Titus A. M. Msagati
University of Johannesburg, South Africa
Dr. Msagati is an associate professor at the Department of Applied Chemistry, University of Johannesburg, South Africa. He has more than 12 years of active research experience in which he has extraordinarily shown his presence in the areas of analytical chemistry research globally and he has thus far published more than 45 papers in both regional and international peer reviewed journals. He has also contributed more than 50 papers as conference proceedings and presentations in various congresses and symposia within and outside the Africa continent. Dr Msagati has also published one (1) book and four (4) chapters in books.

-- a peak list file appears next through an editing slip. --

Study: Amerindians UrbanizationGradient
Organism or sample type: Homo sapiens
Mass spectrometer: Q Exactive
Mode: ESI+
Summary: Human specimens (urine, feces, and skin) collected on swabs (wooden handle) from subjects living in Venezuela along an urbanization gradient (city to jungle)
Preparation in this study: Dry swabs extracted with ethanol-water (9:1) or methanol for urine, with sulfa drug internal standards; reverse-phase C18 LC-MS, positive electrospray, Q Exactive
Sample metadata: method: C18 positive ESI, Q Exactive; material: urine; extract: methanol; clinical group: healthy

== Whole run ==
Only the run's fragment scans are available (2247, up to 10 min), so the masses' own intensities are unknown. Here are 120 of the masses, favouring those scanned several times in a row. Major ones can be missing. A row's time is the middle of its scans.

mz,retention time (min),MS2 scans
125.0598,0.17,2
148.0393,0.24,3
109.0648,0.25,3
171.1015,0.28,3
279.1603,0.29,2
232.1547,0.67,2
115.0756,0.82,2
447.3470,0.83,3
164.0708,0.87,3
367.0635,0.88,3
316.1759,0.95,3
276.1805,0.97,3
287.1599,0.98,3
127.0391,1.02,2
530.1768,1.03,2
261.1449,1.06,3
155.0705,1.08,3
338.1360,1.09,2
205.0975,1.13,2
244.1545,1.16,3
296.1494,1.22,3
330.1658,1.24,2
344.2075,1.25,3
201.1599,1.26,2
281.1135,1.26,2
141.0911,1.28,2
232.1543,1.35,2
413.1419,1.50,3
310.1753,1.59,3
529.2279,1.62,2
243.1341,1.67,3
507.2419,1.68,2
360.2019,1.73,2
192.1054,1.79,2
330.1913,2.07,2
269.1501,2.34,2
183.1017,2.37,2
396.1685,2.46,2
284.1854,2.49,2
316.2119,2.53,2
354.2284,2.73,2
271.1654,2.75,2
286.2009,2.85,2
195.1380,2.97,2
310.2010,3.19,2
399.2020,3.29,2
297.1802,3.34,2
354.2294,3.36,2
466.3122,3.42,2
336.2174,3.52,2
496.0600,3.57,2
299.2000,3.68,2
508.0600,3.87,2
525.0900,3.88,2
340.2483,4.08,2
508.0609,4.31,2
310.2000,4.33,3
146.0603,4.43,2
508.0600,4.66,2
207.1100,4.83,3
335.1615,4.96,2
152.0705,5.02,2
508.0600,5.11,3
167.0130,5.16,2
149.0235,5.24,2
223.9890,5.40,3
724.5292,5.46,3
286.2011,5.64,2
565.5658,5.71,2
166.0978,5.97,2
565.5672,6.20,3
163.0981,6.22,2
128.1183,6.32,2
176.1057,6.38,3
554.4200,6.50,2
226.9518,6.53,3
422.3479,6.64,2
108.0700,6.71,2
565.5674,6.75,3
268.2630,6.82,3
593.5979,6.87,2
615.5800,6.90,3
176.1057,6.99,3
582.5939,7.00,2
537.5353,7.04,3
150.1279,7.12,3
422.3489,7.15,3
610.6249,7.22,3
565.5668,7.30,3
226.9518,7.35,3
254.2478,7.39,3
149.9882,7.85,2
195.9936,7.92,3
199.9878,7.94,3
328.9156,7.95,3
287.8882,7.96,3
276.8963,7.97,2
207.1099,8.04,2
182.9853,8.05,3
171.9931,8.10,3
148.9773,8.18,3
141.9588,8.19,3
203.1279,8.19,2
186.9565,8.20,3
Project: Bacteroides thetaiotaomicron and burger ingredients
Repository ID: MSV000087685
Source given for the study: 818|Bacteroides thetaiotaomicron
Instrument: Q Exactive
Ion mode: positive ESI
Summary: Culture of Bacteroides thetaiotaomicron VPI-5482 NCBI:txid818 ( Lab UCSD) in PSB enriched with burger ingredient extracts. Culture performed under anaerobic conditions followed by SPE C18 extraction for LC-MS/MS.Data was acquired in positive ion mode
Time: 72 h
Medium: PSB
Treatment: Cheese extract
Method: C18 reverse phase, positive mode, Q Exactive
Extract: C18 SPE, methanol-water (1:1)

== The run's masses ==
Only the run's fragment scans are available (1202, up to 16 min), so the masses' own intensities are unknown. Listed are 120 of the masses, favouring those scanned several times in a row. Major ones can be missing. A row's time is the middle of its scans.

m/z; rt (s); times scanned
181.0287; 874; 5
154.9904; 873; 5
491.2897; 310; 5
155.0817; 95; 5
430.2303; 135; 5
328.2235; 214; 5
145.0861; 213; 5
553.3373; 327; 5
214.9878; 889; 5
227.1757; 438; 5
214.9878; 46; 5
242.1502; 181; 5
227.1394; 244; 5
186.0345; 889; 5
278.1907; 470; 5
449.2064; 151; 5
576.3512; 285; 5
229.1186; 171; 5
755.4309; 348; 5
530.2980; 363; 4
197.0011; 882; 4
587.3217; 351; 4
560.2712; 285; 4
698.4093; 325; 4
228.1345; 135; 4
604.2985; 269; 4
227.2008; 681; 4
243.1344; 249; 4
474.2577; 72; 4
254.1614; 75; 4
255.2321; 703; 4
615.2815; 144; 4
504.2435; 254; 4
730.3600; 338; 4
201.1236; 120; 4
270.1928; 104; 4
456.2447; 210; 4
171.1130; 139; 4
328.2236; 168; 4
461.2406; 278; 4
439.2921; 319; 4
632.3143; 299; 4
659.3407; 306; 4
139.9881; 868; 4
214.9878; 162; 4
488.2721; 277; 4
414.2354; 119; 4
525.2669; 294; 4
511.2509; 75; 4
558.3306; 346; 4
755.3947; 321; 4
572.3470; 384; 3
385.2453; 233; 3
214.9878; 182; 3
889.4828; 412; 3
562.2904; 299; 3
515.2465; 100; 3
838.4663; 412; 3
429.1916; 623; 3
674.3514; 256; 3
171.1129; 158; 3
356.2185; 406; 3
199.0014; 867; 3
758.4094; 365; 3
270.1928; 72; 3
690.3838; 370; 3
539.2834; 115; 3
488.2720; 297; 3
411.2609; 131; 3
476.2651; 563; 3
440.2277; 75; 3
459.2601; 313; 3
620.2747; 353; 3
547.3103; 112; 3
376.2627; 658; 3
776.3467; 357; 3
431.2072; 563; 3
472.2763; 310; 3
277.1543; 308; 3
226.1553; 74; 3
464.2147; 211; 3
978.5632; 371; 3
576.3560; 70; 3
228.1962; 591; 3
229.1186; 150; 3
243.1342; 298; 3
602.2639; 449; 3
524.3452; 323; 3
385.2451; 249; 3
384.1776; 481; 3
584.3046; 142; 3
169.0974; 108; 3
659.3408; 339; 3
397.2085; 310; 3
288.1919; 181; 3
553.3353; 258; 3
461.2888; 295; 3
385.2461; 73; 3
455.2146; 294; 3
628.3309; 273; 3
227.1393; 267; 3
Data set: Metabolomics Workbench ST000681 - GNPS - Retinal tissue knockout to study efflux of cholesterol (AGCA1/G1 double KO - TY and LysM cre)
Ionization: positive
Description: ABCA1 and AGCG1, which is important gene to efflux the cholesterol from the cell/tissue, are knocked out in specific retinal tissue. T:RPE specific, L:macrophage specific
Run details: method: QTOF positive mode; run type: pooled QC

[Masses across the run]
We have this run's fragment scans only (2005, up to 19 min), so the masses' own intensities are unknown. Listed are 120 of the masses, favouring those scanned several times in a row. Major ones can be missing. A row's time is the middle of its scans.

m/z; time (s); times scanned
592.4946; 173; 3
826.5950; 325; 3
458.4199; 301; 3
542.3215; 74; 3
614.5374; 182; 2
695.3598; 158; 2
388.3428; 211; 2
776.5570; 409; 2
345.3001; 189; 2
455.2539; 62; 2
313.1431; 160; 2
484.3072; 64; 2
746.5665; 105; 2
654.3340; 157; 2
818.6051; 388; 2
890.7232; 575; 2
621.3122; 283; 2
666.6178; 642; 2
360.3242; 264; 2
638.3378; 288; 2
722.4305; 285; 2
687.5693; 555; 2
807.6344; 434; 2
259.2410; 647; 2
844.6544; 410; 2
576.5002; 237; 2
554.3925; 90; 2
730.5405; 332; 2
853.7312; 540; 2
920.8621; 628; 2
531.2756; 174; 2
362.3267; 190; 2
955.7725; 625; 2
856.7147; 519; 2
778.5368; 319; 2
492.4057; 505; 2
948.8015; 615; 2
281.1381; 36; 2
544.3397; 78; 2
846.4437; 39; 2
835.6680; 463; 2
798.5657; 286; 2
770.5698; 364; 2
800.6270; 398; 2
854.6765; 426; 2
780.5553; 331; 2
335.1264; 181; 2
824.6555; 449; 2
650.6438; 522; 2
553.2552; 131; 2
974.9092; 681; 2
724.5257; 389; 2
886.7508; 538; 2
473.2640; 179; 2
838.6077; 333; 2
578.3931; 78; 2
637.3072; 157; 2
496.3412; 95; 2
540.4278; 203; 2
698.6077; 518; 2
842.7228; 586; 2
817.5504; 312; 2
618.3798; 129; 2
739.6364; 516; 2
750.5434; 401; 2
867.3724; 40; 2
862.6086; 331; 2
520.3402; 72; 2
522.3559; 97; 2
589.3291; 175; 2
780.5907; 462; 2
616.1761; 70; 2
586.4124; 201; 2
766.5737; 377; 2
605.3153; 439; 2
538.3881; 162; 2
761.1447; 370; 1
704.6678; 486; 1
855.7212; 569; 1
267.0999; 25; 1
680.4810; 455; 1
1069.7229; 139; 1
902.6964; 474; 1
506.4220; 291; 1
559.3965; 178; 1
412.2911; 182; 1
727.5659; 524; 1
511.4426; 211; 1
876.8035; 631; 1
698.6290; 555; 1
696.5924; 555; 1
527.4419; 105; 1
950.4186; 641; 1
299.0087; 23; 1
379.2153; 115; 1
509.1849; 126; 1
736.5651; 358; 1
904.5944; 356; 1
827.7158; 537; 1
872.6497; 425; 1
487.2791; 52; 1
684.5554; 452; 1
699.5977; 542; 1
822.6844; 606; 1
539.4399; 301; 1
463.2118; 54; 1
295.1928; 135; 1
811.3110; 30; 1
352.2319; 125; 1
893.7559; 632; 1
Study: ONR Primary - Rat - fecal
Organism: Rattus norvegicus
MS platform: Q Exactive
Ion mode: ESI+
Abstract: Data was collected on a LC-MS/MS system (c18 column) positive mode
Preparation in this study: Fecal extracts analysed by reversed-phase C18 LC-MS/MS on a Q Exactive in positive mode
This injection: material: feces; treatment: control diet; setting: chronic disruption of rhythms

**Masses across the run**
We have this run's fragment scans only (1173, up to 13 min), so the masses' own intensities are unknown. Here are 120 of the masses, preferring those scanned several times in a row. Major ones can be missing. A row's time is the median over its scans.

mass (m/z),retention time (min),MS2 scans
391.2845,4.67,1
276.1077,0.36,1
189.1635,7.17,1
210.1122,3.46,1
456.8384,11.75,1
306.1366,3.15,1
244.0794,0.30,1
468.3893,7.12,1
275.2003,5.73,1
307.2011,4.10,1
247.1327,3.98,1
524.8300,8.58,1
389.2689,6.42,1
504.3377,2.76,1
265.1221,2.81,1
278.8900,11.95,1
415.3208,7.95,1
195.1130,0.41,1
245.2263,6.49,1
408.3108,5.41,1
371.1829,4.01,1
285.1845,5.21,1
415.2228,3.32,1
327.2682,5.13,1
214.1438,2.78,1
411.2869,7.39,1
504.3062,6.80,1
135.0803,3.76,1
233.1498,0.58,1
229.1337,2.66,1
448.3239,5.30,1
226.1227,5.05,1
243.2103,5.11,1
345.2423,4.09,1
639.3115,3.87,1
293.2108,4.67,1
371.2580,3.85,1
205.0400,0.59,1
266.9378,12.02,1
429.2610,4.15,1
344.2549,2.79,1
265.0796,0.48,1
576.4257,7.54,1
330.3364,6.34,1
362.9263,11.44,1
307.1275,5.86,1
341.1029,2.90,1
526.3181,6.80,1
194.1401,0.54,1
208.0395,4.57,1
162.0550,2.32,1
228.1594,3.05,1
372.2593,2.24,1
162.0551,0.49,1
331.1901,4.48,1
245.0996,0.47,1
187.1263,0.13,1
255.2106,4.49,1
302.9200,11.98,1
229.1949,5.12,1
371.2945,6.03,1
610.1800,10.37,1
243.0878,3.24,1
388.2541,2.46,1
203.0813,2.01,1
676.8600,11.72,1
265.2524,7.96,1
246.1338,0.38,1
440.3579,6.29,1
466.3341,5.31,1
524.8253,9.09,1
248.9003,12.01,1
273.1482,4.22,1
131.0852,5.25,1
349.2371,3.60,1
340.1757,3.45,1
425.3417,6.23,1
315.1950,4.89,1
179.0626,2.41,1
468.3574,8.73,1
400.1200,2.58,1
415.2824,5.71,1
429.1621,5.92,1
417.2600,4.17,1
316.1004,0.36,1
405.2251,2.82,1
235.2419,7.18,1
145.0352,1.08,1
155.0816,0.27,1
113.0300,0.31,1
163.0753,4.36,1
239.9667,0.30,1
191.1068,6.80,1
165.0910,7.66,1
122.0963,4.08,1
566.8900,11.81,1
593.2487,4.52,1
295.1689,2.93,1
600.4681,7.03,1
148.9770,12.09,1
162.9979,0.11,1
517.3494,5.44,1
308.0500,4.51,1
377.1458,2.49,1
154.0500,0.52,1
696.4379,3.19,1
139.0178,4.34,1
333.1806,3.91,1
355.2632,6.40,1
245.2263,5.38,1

The aim of this study was to investigate the toxigenicity of Microcystis spp from the water environment using a multi-disciplinary approach involving molecular-based methods for early detection of toxigenic species, chromatographic separation and organic synthesis of polymers for selective extraction, structural characterization and quantification of microcystins. The occurrence and potential for production of MCs from Microcystis spp were determined using Polymerase Chain Reaction (PCR) method after DNA extraction. Purified DNA extracts from algal/water samples were confirmed to be of cyanobacterial origin by PCR amplification of cyanobacterial specific 16S-rRNA gene and separated by agarose gel electrophoresis and products visualized after ethidium bromide staining. A product size pertaining to 16SrRNA gene PCR product was 500 bp based on the PCR primer pair used. The investigated DNA samples showed the presence of six microcystin synthetase (mcy) genes, namely mcyA, -B, -C, -D, -E & -G that are known to be directly involved in the biosynthesis of MCs in toxigenic Microcystis spp. Results from DNA sequencing using new mcyA primers and subsequent BLASTN sequence alignment showed that the DNA samples from the Hartbeespoort Dam (North-West Province, South Africa) are of M. aeruginosa origin whereas those from Phakalane pond effluents (Gaborone, Botswana) were from M. novacekii.